Cruise lines and wine seem like a pairing made for each other. There’s plenty of time at sea to get to know more about grapes, vineyards and the wine-making process.
MSC Cruises has wine blending courses that passengers can take to learn how various grapes change the flavor and texture of a wine. Princess Cruises has a collection of super Tuscan wines on the Royal Princess and Regal Princess. In the dining room of its Solstice-class ships, Celebrity Cruises has a two-story, glass-and-steel wine tower holding 1,800 bottles.
The latest entrant in the wine appreciation sweepstakes is SeaDream Yacht Club, which has expanded a series of wine voyages for 2015 and is inaugurating a certification course in which passengers can become accredited by the London-based Wine & Spirits Education Trust (WSET).
The course is being offered for the first time on SeaDream I’s April trans-Atlantic crossing, which will allow enough time for the course work needed to take a level 2 WSET exam.
The cost for the course and exam will be $1,500, which largely underwrites the cost of buying wines to study, said Erica Landin, a Swedish wine journalist who has organized SeaDream’s wine program.
“For what you get it’s quite well-priced,” Landin said.
SeaDream’s season in the Med next summer will feature nine winemaker’s cruises, giving passengers access to top-level winemakers who will come on board for tastings, and dinners that pair food and wine.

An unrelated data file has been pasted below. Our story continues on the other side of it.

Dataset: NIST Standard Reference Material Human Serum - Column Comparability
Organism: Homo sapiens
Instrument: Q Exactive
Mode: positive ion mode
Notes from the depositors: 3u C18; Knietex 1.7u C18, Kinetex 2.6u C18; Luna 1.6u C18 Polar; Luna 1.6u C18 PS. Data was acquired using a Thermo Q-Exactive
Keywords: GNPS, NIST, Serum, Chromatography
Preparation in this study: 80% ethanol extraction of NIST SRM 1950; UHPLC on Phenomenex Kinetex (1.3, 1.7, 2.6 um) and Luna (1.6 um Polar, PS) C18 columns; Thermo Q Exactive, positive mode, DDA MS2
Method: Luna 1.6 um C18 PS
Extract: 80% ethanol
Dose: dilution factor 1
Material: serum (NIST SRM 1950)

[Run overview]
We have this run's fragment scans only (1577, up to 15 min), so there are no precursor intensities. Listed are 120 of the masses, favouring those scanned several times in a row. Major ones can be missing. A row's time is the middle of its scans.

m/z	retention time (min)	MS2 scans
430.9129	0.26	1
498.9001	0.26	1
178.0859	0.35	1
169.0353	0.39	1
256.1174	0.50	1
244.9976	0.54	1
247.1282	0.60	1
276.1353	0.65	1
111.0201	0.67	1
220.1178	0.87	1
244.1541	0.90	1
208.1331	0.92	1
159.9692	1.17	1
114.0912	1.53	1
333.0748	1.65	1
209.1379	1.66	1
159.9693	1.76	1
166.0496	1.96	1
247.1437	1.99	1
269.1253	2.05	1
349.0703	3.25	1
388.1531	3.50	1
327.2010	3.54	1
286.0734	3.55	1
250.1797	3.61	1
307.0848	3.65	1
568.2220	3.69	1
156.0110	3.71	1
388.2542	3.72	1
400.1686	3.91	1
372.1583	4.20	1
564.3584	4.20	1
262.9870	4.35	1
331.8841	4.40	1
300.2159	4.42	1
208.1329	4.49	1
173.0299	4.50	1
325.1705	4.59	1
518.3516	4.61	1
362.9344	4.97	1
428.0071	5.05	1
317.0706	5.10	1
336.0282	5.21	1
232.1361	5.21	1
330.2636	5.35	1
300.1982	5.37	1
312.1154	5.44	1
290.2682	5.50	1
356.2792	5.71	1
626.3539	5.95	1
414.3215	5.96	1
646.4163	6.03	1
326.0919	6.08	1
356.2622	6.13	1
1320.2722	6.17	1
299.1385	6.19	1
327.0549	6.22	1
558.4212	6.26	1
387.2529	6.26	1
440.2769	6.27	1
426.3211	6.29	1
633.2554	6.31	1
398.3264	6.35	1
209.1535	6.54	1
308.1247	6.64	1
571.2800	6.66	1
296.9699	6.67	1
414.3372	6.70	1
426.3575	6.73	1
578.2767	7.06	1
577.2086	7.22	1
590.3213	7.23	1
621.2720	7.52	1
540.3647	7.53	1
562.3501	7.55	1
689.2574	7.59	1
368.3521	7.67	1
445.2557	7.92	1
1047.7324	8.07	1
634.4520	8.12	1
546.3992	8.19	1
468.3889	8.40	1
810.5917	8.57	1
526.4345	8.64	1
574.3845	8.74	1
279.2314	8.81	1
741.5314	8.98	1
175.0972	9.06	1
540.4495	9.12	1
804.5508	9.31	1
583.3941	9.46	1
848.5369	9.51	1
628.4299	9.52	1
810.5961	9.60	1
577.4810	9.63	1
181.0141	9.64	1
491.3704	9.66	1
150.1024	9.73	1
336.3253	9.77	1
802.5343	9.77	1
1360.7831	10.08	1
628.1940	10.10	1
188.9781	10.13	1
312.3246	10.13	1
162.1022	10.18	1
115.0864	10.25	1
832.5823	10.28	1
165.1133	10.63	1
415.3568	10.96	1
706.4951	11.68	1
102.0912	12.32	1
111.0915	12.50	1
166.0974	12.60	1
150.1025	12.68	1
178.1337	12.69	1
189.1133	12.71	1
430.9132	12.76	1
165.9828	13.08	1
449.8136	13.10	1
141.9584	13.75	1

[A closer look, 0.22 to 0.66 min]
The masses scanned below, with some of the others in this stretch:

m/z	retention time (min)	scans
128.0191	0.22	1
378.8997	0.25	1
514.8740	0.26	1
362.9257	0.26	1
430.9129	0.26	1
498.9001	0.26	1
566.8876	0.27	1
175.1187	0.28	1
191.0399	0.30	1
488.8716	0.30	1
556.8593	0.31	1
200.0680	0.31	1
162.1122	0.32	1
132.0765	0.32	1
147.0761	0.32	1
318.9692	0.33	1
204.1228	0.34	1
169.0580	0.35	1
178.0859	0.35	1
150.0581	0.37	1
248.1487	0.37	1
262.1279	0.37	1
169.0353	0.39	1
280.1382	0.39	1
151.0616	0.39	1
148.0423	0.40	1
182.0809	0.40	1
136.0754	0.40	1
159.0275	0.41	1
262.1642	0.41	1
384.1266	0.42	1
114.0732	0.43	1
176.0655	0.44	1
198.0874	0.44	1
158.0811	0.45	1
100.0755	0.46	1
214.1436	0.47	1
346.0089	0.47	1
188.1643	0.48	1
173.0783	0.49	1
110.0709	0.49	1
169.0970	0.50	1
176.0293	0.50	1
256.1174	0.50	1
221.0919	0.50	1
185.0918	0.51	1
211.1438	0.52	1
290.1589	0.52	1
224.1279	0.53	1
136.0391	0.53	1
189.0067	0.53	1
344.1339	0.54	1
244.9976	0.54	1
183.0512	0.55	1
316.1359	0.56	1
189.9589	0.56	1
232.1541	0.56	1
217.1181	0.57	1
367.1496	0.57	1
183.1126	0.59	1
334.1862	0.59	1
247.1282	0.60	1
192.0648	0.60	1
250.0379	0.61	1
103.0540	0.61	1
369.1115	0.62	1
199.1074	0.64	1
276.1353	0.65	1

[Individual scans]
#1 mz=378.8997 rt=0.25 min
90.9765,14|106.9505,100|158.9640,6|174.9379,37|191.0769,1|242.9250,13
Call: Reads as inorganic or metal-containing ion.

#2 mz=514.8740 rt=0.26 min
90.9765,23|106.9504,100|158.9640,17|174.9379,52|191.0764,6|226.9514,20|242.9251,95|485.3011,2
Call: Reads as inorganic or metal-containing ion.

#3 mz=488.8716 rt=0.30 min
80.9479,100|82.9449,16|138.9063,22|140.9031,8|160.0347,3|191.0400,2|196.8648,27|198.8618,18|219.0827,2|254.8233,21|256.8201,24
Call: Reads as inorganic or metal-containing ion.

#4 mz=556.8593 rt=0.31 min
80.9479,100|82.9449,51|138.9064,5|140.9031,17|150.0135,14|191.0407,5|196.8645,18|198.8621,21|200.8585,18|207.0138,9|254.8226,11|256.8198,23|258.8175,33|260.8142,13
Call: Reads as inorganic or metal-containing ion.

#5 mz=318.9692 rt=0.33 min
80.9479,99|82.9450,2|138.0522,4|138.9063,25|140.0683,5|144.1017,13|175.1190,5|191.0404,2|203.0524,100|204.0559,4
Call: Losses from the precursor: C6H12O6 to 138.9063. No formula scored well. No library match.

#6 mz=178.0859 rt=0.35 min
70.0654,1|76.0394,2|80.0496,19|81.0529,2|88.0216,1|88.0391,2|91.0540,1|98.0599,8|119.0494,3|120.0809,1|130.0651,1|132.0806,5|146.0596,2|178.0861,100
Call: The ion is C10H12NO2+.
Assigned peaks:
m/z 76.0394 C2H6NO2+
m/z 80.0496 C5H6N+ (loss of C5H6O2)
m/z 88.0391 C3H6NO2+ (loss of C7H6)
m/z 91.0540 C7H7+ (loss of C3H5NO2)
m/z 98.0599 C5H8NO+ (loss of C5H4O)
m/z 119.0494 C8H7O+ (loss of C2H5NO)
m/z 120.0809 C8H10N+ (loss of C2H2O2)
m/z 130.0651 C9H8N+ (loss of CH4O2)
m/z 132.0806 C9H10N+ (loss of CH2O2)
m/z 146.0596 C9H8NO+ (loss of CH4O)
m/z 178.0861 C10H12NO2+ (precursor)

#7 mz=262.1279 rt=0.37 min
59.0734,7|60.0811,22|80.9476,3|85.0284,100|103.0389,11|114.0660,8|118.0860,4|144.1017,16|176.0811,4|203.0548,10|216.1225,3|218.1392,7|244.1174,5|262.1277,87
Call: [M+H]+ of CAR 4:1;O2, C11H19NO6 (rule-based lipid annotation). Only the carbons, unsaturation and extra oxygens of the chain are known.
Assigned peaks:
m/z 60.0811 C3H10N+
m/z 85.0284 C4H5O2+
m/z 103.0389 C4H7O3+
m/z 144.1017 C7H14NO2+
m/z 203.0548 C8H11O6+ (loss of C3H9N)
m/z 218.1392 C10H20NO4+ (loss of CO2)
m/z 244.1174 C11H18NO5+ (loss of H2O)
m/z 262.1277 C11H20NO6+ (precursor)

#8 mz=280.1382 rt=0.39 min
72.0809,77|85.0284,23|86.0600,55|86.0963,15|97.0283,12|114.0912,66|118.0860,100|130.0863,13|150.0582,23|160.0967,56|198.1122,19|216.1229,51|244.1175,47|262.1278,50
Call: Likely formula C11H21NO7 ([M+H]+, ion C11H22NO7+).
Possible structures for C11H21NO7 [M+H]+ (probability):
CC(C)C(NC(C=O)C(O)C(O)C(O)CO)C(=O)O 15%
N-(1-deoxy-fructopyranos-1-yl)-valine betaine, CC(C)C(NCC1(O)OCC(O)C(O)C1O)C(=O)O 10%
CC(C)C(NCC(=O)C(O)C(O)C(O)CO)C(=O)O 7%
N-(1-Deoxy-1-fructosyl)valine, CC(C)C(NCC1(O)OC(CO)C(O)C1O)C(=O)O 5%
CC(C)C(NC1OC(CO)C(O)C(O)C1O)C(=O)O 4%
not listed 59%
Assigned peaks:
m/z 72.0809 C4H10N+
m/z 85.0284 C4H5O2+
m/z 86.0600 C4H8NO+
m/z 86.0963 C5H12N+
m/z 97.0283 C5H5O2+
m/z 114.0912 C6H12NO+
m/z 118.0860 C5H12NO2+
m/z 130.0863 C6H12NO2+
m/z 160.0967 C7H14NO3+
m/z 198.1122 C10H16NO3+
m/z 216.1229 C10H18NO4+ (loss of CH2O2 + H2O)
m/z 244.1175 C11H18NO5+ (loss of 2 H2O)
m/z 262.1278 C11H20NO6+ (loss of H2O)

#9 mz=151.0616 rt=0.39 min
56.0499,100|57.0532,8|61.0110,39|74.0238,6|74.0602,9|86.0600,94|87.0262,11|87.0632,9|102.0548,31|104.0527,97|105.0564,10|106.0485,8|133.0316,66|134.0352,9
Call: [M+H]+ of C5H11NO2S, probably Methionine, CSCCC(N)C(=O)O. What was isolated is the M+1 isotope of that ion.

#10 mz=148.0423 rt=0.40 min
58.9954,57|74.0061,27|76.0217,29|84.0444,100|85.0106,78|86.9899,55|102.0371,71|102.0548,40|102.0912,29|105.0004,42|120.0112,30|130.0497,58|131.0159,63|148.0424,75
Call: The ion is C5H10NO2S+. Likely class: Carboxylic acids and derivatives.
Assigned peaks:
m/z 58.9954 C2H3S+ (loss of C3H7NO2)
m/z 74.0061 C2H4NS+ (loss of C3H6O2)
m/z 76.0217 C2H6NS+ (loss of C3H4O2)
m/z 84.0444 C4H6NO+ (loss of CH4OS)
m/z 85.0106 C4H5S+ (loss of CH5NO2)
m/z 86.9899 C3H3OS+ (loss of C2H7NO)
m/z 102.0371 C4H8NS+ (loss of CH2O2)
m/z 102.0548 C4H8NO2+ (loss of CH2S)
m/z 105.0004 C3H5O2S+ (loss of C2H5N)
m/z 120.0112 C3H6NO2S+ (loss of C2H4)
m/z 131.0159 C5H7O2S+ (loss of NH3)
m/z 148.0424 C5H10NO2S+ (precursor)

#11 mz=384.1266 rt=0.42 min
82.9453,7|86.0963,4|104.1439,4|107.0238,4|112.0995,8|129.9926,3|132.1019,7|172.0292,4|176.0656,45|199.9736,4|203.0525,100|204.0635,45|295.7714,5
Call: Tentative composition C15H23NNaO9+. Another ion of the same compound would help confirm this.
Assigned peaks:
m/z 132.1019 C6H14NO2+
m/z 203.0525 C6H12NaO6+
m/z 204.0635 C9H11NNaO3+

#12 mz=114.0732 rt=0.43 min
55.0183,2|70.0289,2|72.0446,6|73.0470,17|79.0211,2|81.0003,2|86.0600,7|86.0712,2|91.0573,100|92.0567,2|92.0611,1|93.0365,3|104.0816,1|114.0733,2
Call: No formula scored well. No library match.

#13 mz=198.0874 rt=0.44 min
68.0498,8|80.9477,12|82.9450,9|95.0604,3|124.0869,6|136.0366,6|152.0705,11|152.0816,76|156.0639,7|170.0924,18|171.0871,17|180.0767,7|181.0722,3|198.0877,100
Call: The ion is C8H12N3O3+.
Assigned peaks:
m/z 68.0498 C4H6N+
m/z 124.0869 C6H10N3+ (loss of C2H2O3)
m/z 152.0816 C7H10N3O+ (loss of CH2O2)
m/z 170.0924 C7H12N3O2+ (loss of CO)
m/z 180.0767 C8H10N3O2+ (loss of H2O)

The ship will also have excursions to vineyards and wineries where tours will be led by the owner or top winemaker at the chateaux.
Cruise ships aren’t the only way, or even the best way, for real aficionados to visit the great wine estates of Europe, but for groups it certainly offers more style than a bus tour. Ships can move from region to region, country to country with ease. SeaDream’s 112-passenger yachts can assemble groups big enough to command attention, yet small enough to be manageable.
And cruises also offer flexibility, so if one partner in a couple isn’t interested in wine, the other can pursue their passion without feeling like their spouse is being left behind.
“It should be enjoyable for people who are just onboard and who love wine and food,” Langin said. “It should be approachable for everyone. You can be as involved or not involved as you wish.”
And wine generally makes for good company and fellowship, Langin noted, adding to the camaraderie that a good cruise engenders among its passengers.
“My hope is this group will enjoy each other’s company in the evening, they’ll maybe have dinner together and share bottles in a more relaxed way than in the class,” Langin said.